Graphcore, a Bristol, UK-based start-up, went live today, announcing a successful and oversubscribed series A venture funding round of more than $30m, a record in the UK. The names now backing the new venture have stellar backgrounds, with key funders linked to high-technology firms, such as Bosch and Samsung, and VC firms with a history in successful ventures (Apple and Google to name two). This means that Graphcore is able to call on first-class expertise and a deep network in the high-technology industry to help steer the company as it prepares to launch its flagship product in 2017, an artificial intelligence (AI) accelerator microprocessor to be known as Intelligent Processing Unit (IPU). The company location in Bristol is not by chance, CEO Nigel Toon and CTO Simon Knowles have a background in custom processors, and many of their team go back to the Inmos Transputer that was based in Bristol. The AI accelerator market, particularly for training and inference on deep neural networks, is forecast to grow from its current million-dollar bracket to become a billion-dollar industry in the next three to five years. The success of general-purpose processing GPUs for deep learning neural networks has made Nvidia the dominant player in AI acceleration, and it is now the turn of new hardware innovations dedicated to AI to up the game, something Graphcore promises to deliver. The competition in the accelerator market bodes well for the AI systems designers, and will lead to the next round of innovation.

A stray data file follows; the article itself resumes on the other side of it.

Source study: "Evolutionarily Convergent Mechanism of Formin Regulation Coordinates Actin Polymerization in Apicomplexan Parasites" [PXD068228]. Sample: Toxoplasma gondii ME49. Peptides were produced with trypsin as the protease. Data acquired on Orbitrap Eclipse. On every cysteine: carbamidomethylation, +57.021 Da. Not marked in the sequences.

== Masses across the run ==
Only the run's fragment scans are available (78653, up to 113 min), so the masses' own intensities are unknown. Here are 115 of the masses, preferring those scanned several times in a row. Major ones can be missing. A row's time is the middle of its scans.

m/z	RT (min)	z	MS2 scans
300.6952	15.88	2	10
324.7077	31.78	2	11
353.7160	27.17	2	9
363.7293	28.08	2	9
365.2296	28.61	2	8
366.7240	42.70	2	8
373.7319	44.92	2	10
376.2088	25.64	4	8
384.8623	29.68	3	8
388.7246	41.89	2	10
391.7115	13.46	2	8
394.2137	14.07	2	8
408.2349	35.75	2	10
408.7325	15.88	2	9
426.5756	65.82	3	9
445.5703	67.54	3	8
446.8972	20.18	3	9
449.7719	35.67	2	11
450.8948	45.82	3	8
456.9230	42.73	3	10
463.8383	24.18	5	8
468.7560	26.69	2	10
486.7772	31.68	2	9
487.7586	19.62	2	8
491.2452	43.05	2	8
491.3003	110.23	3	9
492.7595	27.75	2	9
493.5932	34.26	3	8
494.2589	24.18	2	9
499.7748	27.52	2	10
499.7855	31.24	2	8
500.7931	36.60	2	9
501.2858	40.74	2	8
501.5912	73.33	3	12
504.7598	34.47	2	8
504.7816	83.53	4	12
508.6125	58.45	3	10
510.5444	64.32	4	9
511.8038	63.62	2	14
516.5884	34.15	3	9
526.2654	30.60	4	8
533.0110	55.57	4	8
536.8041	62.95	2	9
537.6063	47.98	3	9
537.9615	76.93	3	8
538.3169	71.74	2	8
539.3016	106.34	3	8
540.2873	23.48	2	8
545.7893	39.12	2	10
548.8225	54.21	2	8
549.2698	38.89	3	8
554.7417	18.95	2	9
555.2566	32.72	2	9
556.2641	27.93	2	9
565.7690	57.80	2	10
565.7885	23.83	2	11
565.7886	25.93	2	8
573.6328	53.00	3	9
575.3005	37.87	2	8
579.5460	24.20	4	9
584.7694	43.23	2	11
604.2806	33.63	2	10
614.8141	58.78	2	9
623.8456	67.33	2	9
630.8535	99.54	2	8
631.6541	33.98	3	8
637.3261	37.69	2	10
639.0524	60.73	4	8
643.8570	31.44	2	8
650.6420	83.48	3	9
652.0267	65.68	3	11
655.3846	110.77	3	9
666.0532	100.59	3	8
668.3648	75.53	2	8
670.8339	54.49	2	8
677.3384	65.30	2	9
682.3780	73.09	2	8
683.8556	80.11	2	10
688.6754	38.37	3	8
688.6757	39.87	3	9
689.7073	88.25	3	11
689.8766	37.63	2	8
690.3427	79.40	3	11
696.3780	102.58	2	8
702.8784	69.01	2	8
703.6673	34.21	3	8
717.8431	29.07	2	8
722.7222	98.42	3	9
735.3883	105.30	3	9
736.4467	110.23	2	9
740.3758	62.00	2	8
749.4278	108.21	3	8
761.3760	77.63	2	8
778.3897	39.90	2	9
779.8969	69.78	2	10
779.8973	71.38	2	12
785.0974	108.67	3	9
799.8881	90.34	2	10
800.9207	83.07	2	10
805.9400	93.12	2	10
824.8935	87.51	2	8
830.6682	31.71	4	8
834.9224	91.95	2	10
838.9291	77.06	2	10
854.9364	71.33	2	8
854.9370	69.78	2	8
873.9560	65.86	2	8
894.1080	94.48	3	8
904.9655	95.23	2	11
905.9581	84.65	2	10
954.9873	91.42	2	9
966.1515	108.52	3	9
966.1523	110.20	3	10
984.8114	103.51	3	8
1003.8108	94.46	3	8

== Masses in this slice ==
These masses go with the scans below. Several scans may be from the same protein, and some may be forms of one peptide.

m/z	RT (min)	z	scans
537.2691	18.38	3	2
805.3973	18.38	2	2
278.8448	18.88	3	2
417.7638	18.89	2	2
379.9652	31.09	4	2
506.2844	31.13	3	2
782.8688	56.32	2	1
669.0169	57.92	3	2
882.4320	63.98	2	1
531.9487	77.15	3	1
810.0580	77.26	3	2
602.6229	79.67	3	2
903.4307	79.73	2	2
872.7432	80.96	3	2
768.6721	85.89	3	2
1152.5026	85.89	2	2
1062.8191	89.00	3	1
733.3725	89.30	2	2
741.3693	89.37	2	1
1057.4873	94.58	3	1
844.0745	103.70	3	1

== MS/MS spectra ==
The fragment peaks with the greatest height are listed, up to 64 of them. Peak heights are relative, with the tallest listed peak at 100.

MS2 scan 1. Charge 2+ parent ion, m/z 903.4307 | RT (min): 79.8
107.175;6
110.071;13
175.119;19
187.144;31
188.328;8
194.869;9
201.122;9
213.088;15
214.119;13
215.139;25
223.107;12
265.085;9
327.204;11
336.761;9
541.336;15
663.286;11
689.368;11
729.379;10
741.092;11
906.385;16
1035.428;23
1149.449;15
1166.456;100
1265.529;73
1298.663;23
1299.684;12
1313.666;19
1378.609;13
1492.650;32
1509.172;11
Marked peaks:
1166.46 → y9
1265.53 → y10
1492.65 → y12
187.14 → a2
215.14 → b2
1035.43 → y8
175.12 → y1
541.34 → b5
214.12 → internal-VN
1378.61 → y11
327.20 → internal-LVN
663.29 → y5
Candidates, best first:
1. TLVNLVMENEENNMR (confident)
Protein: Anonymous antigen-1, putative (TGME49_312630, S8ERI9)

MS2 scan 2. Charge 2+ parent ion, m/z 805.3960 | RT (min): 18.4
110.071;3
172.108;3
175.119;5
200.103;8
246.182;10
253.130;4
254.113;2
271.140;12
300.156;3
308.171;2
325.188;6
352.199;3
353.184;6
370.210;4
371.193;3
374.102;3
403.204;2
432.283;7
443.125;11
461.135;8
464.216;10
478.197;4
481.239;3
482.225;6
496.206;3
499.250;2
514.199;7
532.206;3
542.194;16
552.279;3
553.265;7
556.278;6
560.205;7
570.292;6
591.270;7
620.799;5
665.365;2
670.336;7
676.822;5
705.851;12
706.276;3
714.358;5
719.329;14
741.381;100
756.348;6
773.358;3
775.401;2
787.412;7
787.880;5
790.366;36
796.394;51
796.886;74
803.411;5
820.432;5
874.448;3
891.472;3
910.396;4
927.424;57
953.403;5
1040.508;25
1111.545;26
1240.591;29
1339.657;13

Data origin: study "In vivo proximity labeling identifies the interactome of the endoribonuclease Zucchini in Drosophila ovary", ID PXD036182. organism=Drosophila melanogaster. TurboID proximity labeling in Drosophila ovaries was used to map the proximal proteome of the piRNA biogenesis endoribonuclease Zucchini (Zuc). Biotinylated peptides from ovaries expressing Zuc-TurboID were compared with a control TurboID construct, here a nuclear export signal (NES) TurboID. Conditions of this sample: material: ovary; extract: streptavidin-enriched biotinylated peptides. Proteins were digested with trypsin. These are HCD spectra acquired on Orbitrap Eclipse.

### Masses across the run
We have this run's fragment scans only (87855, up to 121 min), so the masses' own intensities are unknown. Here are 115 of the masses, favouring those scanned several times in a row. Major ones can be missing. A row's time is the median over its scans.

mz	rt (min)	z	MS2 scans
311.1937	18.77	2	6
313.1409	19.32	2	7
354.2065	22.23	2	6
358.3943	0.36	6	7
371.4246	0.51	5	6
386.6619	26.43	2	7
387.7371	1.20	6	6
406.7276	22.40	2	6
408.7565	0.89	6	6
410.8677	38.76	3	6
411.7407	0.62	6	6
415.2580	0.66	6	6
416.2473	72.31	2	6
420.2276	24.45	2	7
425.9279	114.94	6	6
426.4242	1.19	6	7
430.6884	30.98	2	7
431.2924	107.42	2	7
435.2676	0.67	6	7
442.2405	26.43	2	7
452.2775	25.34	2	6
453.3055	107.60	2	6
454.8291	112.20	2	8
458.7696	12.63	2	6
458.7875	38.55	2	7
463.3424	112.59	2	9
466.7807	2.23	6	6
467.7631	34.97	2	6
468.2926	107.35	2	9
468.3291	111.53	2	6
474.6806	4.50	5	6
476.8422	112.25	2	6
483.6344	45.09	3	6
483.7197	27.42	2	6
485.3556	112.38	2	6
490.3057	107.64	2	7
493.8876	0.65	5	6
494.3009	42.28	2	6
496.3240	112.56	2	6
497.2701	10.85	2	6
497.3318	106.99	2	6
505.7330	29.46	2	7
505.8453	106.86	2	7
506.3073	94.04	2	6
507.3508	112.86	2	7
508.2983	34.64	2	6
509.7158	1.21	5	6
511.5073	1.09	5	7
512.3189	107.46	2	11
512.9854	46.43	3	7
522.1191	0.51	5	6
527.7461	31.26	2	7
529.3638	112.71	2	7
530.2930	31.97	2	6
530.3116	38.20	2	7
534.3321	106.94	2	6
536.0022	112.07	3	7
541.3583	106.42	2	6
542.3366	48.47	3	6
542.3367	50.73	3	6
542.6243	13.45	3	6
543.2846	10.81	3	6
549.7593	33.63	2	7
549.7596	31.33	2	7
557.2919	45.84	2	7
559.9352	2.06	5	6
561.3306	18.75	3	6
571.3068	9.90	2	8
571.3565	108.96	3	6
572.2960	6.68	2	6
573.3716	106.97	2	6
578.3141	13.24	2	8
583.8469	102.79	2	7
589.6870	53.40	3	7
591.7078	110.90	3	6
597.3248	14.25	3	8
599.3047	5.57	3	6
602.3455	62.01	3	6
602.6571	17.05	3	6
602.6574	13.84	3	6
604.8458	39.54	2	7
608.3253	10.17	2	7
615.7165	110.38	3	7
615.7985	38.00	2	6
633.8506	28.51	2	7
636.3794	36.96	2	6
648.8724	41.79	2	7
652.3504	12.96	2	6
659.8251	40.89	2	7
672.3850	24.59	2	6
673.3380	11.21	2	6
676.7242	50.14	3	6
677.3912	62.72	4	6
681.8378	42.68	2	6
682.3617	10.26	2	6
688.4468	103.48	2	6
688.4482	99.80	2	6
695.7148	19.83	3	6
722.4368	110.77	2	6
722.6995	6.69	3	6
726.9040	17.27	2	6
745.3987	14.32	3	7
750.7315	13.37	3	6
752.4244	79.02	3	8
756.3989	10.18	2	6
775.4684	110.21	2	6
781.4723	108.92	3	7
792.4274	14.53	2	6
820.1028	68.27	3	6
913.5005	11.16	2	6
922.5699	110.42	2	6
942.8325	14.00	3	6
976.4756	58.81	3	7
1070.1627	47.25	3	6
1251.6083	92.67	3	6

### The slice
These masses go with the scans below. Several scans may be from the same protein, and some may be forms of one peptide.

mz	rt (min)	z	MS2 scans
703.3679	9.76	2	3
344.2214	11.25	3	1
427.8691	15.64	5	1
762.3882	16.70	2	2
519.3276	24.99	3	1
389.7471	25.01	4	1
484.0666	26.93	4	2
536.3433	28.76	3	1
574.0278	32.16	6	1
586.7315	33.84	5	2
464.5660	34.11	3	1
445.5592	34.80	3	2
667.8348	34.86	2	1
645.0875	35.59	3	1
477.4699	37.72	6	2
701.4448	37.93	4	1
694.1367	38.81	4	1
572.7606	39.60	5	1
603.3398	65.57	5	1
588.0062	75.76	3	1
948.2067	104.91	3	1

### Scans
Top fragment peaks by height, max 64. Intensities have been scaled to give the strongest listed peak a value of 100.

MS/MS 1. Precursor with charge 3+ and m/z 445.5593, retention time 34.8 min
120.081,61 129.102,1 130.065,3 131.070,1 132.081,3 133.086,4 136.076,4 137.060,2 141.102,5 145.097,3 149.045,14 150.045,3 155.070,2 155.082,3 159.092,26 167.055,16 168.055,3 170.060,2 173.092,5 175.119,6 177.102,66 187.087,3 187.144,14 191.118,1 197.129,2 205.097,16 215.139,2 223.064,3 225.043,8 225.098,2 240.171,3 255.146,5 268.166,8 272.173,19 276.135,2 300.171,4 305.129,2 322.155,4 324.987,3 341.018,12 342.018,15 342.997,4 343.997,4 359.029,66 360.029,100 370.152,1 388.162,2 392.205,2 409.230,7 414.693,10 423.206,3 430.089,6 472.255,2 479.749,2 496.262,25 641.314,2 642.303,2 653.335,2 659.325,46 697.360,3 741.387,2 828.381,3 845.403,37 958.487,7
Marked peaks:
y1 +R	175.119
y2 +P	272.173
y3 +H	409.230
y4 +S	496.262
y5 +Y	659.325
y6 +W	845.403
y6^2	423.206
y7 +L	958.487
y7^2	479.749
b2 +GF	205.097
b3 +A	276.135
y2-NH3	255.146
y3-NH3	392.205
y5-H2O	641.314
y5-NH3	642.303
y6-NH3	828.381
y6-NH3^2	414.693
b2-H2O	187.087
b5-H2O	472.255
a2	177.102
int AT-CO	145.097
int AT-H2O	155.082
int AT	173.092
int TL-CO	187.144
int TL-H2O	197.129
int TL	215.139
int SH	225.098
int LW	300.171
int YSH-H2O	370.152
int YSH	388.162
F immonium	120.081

Graphcore’s key differentiator is that its technology will offer not only data parallelism but also instruction-level parallelism. This will boost the performance of massively parallel networks in the way in which they handle training and more efficient inference on data, and also in how the algorithms are processed at the neuron layers. The company name includes the word “graph” and the mathematical concept of a graph is a network of vertices linked by edges. Data parallelism boosts activity on the edges while instruction-level parallelism boosts activity at the vertices (neurons). This twin parallelism approach will differentiate Graphcore from Nvidia, the dominant player in the market with its GPU-based accelerator that mainly provides data parallelism.
With machine learning systems leaving the research laboratories and entering real-world enterprise applications, products, and services, the market for AI accelerators is predicted to grow rapidly. The three largest application areas to immediately benefit from AI migration will be the automotive and healthcare industries, and any vertical industry that requires intelligent automation to mine big data.
The end game is for inference accelerator processors to be inexpensive enough to be embedded in everyday products, creating a mass market for this type of product. AI accelerators will be used in a combination of modes, including running on the cloud with IOT connectivity and running training algorithms in real-time learning scenarios, as well as pure inference systems that can also be regularly updated over the air: when one robot learns to ride a bicycle all robots (by that manufacturer) can ride a bicycle.
Michael Azoff, Principal Analyst, IT Infrastructure Solutions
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